Ban corporate, NGO donations to parties: Owaisi

Ban corporate, NGO donations to parties: Owaisi

All India Majlis-e-Ittehadul Muslimeen (AIMIM) President Asaduddin Owaisi during the Lokmat National Conclave in New Delhi. (PTI Photo)

It is easier to run a political party than fight elections for smaller political outfits like AIMIM due to paucity of election funds, party chief Asaduddin Owaisi said here on Thursday, even as he opined there should be a ban on corporate and NGO donations to political parties.

Speaking at the first edition of Indian Democracy at a Work conference at Indian School of Business (ISB), he said electoral bonds "defile" as far as transparency is concerned. There was no level playing field, he said, adding that the real cost of sustaining a political party was in competing with disproportionately richer political groups, which are now backed by corporate donations. This means that parties would not only have to compete for voters, but also for being in the good books of large businesses, he said. "Therefore the most urgent reform, I am of the opinion, is to prohibit all forms of corporate donations and prohibit NGO donations.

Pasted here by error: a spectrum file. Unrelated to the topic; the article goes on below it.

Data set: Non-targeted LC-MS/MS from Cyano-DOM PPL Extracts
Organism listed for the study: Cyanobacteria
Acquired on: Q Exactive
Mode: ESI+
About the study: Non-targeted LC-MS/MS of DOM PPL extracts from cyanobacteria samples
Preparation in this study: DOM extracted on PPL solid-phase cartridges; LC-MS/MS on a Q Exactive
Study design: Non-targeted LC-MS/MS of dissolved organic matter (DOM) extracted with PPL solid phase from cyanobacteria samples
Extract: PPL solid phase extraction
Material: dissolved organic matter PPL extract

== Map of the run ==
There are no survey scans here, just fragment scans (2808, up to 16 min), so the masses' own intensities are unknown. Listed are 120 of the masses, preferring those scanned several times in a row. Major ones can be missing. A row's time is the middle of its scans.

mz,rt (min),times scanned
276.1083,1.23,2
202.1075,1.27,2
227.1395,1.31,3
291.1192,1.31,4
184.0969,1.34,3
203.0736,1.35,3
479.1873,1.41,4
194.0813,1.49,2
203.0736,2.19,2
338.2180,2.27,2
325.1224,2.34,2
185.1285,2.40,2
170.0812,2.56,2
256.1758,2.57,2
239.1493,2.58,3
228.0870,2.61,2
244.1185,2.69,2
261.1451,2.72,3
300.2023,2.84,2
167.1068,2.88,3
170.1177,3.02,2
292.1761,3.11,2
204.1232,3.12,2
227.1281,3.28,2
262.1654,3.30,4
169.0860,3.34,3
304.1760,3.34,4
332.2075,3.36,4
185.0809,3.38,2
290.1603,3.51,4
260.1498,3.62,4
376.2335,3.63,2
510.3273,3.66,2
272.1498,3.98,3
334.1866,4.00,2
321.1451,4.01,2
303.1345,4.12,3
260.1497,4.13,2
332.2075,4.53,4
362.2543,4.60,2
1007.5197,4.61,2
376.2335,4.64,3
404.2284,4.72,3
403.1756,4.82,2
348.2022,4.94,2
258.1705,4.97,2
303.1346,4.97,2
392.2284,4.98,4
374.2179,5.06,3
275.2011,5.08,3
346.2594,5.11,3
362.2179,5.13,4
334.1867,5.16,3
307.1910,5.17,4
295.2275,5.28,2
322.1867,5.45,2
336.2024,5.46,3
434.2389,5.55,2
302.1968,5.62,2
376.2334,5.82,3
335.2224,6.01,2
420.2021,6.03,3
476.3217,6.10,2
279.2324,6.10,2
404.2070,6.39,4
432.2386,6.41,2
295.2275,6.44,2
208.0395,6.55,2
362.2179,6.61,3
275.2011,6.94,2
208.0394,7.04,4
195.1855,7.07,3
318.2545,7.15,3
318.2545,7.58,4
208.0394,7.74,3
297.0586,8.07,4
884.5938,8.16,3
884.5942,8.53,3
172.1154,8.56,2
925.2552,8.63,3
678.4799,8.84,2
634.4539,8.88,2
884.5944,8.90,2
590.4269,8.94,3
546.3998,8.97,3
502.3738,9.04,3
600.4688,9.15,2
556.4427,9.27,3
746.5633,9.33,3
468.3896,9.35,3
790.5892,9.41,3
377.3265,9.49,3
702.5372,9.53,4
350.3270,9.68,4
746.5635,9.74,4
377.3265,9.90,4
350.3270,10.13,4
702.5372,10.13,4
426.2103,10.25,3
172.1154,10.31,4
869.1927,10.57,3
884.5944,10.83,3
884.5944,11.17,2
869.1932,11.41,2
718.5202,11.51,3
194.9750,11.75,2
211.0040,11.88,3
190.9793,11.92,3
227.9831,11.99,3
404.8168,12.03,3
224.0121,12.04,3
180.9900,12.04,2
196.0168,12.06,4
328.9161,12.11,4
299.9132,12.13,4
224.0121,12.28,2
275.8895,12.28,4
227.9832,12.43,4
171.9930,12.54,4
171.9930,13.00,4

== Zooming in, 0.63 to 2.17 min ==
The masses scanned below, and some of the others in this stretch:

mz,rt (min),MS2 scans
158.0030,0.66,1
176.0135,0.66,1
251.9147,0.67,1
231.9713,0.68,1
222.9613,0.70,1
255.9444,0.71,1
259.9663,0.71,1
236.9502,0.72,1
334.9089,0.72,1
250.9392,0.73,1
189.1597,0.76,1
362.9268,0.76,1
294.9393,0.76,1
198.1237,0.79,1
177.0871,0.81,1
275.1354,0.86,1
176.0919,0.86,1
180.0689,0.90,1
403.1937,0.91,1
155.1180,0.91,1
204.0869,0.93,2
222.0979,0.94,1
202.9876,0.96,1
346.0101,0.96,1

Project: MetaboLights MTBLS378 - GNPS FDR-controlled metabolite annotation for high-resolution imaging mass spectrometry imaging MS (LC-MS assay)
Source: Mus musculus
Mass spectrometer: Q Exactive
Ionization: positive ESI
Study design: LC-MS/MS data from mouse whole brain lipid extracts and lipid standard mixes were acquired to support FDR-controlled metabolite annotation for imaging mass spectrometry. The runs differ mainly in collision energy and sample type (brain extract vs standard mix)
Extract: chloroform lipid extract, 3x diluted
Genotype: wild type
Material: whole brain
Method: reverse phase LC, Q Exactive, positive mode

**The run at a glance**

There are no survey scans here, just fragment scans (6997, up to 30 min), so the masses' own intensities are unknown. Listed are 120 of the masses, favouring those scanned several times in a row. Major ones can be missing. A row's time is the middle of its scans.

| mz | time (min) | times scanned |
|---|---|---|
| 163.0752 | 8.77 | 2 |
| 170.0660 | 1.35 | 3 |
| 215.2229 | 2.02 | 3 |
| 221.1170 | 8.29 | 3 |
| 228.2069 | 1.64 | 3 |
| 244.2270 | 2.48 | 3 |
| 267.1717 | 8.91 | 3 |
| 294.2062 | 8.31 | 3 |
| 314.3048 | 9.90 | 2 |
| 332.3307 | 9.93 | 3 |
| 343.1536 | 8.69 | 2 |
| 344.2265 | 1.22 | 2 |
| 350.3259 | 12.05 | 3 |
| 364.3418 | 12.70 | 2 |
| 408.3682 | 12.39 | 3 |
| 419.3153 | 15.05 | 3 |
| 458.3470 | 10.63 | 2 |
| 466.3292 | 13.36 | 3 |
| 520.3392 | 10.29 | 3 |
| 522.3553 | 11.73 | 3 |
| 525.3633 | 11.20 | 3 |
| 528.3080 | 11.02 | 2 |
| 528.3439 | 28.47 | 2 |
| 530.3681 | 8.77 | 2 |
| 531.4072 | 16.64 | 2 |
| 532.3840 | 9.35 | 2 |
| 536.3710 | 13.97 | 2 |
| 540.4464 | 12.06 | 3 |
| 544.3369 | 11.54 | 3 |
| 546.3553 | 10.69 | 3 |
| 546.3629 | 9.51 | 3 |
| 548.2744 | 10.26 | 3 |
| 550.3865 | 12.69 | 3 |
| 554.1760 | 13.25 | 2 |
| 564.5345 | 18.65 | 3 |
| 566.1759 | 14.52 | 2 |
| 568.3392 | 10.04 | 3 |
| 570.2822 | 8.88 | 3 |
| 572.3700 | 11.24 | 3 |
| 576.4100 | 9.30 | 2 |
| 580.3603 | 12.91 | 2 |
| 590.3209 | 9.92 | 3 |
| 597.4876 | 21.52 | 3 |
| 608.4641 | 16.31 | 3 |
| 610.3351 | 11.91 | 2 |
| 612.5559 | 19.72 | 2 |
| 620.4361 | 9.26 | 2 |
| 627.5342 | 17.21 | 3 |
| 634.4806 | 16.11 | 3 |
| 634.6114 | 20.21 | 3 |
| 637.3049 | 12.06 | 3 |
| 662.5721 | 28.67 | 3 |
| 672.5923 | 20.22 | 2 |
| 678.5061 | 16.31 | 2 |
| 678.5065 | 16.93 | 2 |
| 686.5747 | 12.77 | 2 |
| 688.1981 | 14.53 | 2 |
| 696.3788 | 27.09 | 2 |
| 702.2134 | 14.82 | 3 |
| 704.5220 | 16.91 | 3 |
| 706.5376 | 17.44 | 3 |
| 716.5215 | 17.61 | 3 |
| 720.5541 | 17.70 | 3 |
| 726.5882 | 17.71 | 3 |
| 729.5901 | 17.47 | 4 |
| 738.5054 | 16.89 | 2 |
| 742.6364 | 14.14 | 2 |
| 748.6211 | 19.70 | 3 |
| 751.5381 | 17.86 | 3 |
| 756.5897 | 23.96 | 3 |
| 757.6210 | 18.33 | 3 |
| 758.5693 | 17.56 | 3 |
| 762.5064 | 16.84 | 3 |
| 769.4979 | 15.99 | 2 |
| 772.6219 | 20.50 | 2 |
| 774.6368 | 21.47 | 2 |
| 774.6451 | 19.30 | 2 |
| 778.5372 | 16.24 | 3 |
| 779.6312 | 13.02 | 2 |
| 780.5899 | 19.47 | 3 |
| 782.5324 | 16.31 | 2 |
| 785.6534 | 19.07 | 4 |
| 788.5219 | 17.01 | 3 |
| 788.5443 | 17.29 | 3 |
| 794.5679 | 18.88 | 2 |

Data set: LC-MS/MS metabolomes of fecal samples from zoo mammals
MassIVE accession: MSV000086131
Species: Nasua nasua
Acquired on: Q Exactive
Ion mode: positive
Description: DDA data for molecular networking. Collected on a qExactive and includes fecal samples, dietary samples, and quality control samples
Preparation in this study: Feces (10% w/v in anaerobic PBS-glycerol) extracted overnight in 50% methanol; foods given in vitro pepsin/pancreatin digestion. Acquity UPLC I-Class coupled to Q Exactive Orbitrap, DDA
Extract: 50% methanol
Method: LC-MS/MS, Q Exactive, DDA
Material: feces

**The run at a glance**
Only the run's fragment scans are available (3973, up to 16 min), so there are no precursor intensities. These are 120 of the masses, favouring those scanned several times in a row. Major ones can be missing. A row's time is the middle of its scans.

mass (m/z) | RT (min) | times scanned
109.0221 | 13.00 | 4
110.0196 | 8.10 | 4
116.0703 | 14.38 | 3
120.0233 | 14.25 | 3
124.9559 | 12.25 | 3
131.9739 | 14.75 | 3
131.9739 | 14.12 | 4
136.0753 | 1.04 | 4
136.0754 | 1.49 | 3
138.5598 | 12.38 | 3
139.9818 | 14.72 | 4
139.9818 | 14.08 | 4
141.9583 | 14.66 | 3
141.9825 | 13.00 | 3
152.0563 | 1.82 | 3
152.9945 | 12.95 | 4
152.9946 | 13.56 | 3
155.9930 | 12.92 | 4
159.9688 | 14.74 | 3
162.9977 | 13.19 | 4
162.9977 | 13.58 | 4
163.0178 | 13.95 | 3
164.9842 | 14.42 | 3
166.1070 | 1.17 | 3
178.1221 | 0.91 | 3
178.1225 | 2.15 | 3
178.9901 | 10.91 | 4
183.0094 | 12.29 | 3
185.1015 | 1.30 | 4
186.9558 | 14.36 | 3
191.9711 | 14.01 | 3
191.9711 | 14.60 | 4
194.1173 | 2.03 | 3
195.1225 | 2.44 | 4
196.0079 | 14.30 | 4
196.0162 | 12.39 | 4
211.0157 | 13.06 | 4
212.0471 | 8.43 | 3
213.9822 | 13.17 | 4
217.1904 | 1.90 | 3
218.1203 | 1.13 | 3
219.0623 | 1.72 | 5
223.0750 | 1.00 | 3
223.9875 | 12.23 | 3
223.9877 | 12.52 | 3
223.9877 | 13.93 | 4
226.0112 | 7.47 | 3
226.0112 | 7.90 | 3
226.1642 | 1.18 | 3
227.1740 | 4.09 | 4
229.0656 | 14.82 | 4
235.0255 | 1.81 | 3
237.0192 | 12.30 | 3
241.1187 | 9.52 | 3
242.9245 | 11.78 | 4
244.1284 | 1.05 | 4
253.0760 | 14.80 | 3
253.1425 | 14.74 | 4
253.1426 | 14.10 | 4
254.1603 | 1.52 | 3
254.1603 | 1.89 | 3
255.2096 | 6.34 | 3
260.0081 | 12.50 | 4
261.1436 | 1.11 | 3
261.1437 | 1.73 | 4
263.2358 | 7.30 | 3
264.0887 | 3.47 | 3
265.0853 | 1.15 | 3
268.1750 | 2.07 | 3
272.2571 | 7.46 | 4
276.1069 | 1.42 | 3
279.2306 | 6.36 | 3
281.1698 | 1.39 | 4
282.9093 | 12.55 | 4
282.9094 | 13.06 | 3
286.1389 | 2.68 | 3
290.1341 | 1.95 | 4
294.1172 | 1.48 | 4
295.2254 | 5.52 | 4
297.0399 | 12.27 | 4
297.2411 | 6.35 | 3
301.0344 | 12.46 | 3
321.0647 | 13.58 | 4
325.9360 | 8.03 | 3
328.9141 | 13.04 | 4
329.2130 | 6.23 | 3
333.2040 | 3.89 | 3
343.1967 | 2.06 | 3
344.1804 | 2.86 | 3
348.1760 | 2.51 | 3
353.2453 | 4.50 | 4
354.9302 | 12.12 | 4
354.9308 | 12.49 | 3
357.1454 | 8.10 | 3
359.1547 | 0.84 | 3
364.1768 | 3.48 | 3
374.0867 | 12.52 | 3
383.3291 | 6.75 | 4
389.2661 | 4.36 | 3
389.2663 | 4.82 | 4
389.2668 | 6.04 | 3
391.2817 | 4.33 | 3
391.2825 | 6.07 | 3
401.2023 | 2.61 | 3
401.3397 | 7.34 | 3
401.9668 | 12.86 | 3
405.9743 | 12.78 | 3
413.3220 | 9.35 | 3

Let citizens of India contribute," he said. Describing donations through electoral bonds as a "mystery", Owaisi said they lack transparency. "If electoral bonds are being given to big political parties like Congress and BJP, they will be answerable to those mysterious organisations which we do not know who is giving what. That is why I feel that running a political party is not a herculean task but fighting elections is getting difficult for smaller parties," the Hyderabad MP said.

He said there is no possibility of obliging donors for parties representing marginalised groups as they don't enjoy power nor do they have caste and community networks that can mobilise large sums of money.

"The party which I represent (AIMIM), we do a lot of work apart from fighting elections and giving so-called hate speeches," he said. Congress Rajya Sabha member Rajeev Gowda suggested the creation of a national election fund to support political parties during polls and opined that it would curb money flow.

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